Board directors and key officers, such as the Executive Director, are responsible for making decisions and taking actions using donated funds. The Board should have a robust set of financial policies to establish risk tolerance and decision-making parameters. To further protect those individuals, consult an insurance specialist about appropriate coverages for various liabilities, based on activities and size.

 

  1. Employees

Every work environment requires guidance for its employees to communicate employer and employee responsibilities, work conditions, benefits, and rights. Employee or Personnel Manuals assist with training and holding people accountable. Employee candidate screening, especially for staff who work with vulnerable populations or financial assets, is a common risk mitigation tool.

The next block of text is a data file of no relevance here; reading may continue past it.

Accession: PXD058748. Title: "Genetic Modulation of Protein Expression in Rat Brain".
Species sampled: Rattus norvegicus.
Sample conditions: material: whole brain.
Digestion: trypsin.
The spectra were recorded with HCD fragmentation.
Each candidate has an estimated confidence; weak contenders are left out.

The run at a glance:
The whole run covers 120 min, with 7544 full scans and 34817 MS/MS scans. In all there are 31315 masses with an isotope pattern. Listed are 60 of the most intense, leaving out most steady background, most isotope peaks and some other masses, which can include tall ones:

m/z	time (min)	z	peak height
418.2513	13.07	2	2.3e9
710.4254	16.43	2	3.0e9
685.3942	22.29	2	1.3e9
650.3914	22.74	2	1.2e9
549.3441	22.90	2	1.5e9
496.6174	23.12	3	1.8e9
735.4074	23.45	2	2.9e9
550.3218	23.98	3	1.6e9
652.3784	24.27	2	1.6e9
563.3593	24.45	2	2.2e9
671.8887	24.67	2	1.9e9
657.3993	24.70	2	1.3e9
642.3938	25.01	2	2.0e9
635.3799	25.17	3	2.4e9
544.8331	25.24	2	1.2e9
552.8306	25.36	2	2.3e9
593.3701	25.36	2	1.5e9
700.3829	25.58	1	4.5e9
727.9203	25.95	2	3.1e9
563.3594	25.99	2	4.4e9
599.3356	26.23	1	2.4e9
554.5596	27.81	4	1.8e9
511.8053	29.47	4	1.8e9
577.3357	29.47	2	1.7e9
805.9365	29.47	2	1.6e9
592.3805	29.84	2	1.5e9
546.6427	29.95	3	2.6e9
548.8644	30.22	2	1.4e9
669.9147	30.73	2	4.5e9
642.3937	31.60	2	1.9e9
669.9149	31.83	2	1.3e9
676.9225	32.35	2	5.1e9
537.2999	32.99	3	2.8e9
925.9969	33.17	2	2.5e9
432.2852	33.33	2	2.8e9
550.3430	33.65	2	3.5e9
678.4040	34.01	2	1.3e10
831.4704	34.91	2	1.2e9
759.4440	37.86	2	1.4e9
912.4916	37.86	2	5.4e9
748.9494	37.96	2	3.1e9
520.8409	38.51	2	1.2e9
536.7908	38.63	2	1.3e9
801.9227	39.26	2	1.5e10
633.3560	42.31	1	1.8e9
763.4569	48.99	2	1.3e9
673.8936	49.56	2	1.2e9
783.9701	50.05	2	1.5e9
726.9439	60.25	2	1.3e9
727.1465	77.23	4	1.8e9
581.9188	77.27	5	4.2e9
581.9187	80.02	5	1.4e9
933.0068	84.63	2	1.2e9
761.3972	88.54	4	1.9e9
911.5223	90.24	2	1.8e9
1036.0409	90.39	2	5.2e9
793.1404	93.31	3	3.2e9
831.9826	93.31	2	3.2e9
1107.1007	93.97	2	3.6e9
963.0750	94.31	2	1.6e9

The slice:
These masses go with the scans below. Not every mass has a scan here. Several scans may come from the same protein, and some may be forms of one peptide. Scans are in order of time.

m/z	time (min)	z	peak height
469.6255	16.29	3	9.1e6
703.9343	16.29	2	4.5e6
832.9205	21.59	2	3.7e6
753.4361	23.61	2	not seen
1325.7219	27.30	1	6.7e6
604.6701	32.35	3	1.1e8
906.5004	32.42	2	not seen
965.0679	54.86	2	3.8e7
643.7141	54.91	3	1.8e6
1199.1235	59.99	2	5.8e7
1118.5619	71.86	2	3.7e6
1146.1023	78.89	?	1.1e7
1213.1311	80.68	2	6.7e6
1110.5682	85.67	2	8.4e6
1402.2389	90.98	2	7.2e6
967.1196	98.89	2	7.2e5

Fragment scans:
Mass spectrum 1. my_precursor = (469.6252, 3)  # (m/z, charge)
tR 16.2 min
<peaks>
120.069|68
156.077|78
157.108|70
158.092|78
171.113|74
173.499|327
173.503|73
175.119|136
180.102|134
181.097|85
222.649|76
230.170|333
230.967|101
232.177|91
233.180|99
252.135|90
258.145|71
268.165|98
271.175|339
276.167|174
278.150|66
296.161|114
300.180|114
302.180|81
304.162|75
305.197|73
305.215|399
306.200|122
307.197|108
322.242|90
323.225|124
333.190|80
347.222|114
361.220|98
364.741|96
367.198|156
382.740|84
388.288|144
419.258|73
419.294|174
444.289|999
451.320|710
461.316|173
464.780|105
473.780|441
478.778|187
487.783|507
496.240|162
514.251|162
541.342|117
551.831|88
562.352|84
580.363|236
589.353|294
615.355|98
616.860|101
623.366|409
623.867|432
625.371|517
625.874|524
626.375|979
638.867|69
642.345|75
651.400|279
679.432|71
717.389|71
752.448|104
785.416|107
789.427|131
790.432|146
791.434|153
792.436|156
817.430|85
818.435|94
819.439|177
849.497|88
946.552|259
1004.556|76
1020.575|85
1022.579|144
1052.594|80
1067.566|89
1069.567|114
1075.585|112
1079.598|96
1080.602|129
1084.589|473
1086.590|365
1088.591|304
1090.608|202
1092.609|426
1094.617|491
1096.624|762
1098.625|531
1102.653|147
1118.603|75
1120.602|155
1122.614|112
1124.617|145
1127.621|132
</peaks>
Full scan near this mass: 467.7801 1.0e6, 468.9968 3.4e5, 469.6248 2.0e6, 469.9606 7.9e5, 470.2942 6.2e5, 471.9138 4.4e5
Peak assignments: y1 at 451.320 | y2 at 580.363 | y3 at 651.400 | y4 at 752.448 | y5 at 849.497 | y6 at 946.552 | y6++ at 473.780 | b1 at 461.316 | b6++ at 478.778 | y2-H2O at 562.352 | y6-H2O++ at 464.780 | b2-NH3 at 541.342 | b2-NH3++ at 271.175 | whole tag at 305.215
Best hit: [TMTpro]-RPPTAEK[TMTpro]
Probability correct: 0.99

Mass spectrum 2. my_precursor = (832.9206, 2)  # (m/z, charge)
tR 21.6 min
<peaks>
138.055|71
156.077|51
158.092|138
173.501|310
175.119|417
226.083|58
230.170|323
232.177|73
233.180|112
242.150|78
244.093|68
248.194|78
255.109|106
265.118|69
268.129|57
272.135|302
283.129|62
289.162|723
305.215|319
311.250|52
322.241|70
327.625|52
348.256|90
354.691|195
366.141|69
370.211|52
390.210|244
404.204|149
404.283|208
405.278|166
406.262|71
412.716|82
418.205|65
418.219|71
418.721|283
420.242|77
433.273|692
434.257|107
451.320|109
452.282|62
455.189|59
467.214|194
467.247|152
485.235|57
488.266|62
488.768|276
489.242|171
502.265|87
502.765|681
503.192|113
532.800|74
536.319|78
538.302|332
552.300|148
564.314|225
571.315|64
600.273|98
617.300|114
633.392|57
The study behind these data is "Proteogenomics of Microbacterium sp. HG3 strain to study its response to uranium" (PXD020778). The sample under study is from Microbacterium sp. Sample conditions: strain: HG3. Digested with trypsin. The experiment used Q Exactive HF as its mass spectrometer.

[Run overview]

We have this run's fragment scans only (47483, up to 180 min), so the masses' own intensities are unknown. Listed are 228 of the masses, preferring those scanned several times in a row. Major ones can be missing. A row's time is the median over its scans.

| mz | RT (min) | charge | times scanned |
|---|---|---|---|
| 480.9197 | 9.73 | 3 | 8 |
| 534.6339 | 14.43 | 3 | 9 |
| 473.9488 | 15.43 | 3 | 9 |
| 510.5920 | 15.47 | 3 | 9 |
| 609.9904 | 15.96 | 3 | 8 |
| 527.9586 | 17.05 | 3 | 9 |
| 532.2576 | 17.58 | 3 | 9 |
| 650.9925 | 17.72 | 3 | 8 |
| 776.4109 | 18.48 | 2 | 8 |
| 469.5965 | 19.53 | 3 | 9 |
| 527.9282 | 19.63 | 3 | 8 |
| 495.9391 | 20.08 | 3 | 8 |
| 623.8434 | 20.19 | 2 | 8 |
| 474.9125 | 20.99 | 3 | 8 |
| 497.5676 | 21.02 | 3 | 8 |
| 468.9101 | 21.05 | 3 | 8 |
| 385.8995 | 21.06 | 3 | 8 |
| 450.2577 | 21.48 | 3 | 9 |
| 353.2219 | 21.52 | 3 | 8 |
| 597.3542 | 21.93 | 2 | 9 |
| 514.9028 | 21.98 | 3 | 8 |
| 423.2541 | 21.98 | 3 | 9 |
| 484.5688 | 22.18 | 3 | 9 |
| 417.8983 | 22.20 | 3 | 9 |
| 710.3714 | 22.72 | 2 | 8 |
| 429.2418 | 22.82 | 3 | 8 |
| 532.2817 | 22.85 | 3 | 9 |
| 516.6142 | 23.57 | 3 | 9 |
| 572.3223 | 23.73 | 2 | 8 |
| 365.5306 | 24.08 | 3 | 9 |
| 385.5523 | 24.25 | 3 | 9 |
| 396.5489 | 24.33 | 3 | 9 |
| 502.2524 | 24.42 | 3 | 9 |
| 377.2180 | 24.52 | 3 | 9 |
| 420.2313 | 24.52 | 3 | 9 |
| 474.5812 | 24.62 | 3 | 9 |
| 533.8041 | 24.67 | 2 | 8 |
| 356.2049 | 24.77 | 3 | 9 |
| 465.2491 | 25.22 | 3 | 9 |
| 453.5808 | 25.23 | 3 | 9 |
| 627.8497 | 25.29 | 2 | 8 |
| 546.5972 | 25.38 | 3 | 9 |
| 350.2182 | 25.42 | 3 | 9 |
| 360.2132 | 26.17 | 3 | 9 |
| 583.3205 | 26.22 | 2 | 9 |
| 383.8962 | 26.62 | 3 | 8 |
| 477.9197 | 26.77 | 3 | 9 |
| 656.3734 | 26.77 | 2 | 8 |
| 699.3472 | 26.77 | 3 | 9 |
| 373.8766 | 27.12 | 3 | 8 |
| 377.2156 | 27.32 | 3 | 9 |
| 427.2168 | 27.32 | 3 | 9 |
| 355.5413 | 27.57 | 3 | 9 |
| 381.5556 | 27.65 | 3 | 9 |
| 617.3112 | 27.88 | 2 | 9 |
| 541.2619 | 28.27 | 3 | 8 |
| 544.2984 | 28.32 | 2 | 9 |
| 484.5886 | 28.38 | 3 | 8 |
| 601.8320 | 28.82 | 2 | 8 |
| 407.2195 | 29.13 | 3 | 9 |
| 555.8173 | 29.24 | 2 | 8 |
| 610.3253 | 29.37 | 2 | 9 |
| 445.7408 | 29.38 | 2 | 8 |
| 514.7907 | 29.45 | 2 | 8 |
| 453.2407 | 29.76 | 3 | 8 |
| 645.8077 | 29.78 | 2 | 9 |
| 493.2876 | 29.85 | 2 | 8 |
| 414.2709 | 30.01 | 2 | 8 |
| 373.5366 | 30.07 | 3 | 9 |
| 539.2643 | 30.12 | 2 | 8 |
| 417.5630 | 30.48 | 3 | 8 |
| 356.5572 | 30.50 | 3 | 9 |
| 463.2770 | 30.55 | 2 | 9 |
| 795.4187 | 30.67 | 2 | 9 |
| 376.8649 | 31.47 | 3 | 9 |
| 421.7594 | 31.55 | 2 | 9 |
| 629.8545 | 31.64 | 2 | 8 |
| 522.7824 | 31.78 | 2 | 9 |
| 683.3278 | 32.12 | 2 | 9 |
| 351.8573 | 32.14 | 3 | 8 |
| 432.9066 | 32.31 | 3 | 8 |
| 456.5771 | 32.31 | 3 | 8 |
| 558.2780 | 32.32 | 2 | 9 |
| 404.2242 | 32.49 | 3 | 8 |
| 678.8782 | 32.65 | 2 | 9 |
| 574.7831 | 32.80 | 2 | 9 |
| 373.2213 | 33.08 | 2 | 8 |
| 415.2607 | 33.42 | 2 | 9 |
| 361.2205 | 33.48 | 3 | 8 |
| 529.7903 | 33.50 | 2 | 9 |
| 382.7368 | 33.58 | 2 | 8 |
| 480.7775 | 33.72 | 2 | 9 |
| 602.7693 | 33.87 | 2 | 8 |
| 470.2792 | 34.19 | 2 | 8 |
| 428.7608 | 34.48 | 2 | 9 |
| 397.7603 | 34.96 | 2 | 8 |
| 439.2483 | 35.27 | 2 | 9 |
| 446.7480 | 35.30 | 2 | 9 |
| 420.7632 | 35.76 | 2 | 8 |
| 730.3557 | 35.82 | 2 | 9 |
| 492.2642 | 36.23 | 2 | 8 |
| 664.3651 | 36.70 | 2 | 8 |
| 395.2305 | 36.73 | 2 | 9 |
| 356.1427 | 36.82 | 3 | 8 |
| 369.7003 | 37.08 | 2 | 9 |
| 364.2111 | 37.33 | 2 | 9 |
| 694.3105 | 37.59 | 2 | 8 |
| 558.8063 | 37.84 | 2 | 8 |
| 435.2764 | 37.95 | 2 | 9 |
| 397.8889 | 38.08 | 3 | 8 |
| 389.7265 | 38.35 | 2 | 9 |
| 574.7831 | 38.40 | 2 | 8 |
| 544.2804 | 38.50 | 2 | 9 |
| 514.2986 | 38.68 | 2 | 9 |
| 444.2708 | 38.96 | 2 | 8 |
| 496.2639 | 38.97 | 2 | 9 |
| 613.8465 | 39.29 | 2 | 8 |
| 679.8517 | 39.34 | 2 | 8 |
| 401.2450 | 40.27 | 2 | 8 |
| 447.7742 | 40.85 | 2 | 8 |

1. Volunteers

Even though they don’t get paid, volunteers should also have set of procedures to guide their recruitment, training, supervision, and expected conduct. Volunteers should also undergo a screening process and be supervised to ensure that she or he is following the organization’s rules and standards. Volunteers involved with serving vulnerable populations or handling donations should undergo additional screening, training, and supervision.

 

  1. Clients/Participants

Most for-profit businesses provide services or goods to anyone who needs them. Nonprofits can’t necessarily do that because they have a mission and policies that strictly define who is eligible to receive their services. Managing the risk of providing service outside the mission is mitigated by clear, consistent client in-take and screening procedures.

 

Nonprofits that manage risk for their directors, employees, volunteers and clients experience fewer surprises that can interrupt service delivery and damage reputations. Getting ahead of those risks with a few preventive measures allows nonprofits to focus time and energy on the mission — serving the community.

Monitoring Nonprofit Finances